There was some talk of centuries’ worth of tithes owed me and other things. As the tithes were invested by Nan Su and not immediately available, we could deal with that later. Investments aren’t useful until you have time to turn them into more valuable assets and time was something we did not have. I tried not to be too overcome by the thought of sudden nearly unlimited wealth and a demesne of my own. I was certain it was going to be much more complicated than simply walking in, gathering all my riches and ruling a quarter of the Dales with nary a care in the world.

“Well,” I said, as I recovered my thoughts, “We can be certain my interests are not counter to yours since we’re all responsible for the same place. So that we can lay to rest, and as for announcing my homecoming, I suggest we resolve that after we deal with the presentation at Myth Drannor. The Prince has made it very clear he’s in a delicate political situation right now and there is no reason to make things any more strained.”

Telemus looked notably relieved.

The Chancellor noted, “Then we must announce the expedition.”

“One moment,” I said. “We also came to talk to you about the rising activity of the Eldreth Veluuthara.”

Telemus and his courtiers gave a collective groan. They had been actively causing trouble in the city--mostly raising political hell, though, not forcing bulettes to charge through the fields.

“Do you know they might be allied with the Cult of the Dragon?” This, the Prince did not know, and we discussed the past weeks’ events with them. We showed them the pouch, key, and map. They agreed to help us find out what they went to after we dealt with the mission to Myth Drannor--there was little we could do at the moment with them anyway.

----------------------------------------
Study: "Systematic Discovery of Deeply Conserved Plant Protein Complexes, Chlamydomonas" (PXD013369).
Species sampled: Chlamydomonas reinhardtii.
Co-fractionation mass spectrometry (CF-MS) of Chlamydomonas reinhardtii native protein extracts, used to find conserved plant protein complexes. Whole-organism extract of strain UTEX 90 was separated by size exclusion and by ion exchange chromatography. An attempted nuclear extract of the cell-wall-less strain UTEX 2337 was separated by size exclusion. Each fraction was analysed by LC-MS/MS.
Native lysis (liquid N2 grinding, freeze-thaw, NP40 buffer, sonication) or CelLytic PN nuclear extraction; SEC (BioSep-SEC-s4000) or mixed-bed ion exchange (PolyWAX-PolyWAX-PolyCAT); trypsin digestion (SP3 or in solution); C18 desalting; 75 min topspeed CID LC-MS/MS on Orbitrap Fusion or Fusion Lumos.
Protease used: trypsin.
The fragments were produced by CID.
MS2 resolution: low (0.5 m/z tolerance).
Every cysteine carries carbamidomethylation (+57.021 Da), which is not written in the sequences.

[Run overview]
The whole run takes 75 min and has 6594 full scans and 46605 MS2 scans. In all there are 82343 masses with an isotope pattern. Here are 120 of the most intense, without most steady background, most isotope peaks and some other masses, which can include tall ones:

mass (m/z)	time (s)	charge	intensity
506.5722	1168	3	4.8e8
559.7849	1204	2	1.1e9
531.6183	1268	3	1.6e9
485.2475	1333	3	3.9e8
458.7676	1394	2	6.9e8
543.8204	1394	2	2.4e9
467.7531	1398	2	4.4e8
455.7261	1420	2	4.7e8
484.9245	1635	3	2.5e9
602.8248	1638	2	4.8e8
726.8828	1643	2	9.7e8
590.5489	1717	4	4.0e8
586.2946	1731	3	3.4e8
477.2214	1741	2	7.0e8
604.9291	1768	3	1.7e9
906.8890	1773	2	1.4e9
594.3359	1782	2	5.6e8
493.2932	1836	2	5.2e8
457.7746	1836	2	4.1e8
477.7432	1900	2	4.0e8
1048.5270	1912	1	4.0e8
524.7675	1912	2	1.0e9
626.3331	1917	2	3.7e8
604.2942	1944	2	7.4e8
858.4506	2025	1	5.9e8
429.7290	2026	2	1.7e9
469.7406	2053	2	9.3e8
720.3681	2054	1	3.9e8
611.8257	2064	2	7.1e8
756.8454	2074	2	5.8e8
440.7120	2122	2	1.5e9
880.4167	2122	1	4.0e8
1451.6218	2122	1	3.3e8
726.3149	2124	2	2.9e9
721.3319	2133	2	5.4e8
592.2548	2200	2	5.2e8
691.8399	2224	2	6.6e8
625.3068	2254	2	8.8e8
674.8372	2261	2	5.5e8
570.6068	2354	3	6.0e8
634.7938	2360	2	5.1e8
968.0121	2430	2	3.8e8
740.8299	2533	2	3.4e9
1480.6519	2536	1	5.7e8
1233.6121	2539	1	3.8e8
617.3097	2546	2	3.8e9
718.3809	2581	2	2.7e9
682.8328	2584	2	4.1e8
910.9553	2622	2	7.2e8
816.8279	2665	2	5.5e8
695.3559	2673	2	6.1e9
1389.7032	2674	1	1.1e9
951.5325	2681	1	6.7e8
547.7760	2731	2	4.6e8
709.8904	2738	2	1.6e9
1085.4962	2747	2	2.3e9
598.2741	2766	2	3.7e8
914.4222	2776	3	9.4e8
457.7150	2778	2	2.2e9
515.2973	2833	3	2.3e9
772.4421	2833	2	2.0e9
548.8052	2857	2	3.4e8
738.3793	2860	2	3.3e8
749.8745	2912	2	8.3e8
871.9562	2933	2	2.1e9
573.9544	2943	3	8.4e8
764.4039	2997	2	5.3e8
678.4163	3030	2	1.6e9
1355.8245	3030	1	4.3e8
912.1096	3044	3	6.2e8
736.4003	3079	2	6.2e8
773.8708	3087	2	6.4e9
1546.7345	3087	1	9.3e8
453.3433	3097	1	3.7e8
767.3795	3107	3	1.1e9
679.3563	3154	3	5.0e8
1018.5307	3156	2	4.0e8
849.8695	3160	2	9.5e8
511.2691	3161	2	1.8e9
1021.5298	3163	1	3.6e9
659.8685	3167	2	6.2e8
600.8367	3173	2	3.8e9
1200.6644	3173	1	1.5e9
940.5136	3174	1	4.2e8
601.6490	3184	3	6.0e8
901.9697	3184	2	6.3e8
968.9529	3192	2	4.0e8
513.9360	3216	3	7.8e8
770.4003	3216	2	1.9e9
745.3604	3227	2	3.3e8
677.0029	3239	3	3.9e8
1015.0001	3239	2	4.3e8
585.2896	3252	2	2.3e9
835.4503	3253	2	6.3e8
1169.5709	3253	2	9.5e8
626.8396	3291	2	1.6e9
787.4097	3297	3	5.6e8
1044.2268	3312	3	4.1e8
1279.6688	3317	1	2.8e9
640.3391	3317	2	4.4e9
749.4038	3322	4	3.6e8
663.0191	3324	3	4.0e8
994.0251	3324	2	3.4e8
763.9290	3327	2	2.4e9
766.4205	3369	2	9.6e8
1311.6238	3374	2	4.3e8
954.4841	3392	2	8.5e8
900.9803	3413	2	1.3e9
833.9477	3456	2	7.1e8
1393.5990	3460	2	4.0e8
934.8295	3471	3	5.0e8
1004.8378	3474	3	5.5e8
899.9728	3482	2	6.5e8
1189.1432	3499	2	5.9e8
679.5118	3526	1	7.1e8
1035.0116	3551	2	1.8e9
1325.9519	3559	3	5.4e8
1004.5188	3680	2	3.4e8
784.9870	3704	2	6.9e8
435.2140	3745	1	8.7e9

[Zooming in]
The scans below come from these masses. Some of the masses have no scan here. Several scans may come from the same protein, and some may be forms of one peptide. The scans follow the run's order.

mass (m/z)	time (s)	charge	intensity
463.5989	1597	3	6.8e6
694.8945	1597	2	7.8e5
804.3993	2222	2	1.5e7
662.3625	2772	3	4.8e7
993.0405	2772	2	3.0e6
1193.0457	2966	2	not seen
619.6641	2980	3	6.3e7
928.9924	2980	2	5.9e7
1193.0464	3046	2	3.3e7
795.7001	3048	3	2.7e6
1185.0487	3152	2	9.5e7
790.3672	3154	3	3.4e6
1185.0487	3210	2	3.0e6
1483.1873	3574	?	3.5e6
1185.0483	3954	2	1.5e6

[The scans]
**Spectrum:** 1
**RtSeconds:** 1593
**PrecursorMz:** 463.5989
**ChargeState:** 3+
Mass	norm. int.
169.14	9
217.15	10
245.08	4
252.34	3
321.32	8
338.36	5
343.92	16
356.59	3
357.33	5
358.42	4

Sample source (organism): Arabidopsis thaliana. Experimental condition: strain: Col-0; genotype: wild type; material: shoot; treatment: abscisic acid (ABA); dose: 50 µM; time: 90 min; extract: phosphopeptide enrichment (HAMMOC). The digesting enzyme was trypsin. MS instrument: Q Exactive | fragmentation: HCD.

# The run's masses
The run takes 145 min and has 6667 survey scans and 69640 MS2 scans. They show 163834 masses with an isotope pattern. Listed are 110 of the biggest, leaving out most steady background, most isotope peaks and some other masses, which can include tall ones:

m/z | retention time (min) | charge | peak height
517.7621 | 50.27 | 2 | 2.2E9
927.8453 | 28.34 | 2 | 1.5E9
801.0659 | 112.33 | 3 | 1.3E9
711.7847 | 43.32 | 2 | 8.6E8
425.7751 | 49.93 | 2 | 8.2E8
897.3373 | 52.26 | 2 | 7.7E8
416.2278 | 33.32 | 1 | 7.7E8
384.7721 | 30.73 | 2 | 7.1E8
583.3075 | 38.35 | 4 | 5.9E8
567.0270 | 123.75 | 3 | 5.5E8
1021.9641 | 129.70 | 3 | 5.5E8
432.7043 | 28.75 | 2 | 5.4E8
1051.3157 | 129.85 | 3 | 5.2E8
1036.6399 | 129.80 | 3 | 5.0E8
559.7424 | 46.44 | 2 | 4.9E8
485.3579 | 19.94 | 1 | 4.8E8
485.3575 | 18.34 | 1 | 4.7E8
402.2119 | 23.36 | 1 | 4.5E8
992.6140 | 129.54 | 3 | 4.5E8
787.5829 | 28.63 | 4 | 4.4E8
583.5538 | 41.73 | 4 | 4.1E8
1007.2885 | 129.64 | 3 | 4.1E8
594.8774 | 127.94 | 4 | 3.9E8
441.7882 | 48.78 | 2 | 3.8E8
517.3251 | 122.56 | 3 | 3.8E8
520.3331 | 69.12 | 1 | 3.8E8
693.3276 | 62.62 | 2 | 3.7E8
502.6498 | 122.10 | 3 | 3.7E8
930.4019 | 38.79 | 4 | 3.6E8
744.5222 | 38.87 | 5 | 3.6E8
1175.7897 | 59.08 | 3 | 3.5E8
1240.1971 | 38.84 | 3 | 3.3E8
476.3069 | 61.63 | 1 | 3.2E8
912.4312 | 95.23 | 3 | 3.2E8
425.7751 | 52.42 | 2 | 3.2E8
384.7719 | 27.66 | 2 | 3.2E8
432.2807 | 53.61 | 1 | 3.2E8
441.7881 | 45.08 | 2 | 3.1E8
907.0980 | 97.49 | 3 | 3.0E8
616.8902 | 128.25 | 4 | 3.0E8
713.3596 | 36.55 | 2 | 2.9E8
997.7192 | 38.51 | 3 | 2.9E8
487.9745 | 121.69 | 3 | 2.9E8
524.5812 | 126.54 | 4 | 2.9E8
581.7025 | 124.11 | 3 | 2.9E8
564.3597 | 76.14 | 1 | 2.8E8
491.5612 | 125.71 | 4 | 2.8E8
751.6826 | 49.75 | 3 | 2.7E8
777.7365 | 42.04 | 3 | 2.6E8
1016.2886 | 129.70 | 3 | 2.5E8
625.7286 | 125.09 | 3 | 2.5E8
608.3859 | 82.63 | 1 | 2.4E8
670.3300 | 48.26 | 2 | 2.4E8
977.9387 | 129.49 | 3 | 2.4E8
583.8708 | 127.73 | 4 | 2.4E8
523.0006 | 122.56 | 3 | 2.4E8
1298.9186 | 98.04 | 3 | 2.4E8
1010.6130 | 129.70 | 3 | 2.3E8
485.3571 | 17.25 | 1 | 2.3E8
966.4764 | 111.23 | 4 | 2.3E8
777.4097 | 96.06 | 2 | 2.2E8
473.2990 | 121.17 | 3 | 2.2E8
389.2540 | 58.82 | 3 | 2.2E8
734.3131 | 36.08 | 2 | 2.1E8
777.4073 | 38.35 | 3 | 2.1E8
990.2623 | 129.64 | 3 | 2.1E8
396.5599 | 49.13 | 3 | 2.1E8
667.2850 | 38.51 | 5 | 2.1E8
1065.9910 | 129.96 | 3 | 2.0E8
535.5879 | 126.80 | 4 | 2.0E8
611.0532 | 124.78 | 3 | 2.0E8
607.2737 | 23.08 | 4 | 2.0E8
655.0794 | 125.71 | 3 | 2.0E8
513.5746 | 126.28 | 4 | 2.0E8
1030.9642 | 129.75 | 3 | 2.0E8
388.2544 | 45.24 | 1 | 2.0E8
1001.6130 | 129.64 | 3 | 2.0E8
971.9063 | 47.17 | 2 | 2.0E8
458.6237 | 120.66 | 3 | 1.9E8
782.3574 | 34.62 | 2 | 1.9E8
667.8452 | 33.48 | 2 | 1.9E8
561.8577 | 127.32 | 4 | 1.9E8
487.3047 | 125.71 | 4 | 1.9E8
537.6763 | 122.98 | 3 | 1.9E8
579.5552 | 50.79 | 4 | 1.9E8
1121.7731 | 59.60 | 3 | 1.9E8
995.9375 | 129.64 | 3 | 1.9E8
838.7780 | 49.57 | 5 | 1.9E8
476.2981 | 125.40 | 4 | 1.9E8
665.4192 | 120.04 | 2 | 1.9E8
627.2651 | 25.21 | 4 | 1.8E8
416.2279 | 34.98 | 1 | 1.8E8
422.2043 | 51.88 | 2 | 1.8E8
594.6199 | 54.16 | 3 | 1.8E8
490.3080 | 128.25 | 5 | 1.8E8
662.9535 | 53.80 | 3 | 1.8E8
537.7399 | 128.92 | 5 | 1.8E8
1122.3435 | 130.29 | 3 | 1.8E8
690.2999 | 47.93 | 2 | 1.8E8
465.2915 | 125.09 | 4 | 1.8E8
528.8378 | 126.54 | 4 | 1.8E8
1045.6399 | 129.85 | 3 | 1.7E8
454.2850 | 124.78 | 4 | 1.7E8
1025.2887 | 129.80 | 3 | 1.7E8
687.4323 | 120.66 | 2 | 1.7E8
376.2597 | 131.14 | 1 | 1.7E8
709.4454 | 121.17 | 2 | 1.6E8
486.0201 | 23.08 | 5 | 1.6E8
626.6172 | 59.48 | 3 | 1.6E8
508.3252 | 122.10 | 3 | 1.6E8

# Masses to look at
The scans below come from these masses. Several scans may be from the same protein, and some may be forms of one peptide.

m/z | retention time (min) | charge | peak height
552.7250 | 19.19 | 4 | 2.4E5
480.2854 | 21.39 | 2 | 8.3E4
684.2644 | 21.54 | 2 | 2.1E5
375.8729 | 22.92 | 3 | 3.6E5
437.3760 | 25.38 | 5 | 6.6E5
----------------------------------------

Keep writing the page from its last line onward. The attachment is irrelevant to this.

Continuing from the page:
The Prince ushered us out and not long after, the entire court of nobles were gathered for the announcement of the expedition.

One “gentleman” protested our presence and demanded our abilities be tested. They suggested we fight the Princes’ sons to prove our worth.

“My sons are going on the expedition as well,” Telemus said quickly, but he was a bit perturbed. We learned later that one son was meant to go, but he had to commit both of them to avoid us having to duel his children. “So you shall have to choose your own champions.”

The champions were chosen and we went to the contest field, on the hill around which the settlement was built. The terms were a fight to the death, as proposed by the “gentleman,” although the Prince could call the fight to end when he wished. As we prepared for the combat, we learned the “gentleman” and his supporters were all members of the Glorious Blade. None of us looked forward to a fight to the death--when we were already willing to put our lives on the line to go to Myth Drannor, let alone fight other people--but the thought of putting down more of these madmen made it a little more reassuring. But only barely.

We were evenly matched, and we opposed two wizards and two scouts, the latter a burly male and a very lithe female. The Prince sounded the start of battle; one of the wizards early on laid a patch of magical grease beneath our feet. Haukk tried to lower his defenses with magic missiles. Alavian countered with grease spells of his own---very effective especially later in the fight when he aimed them at our opponents’ weapons and magic wands.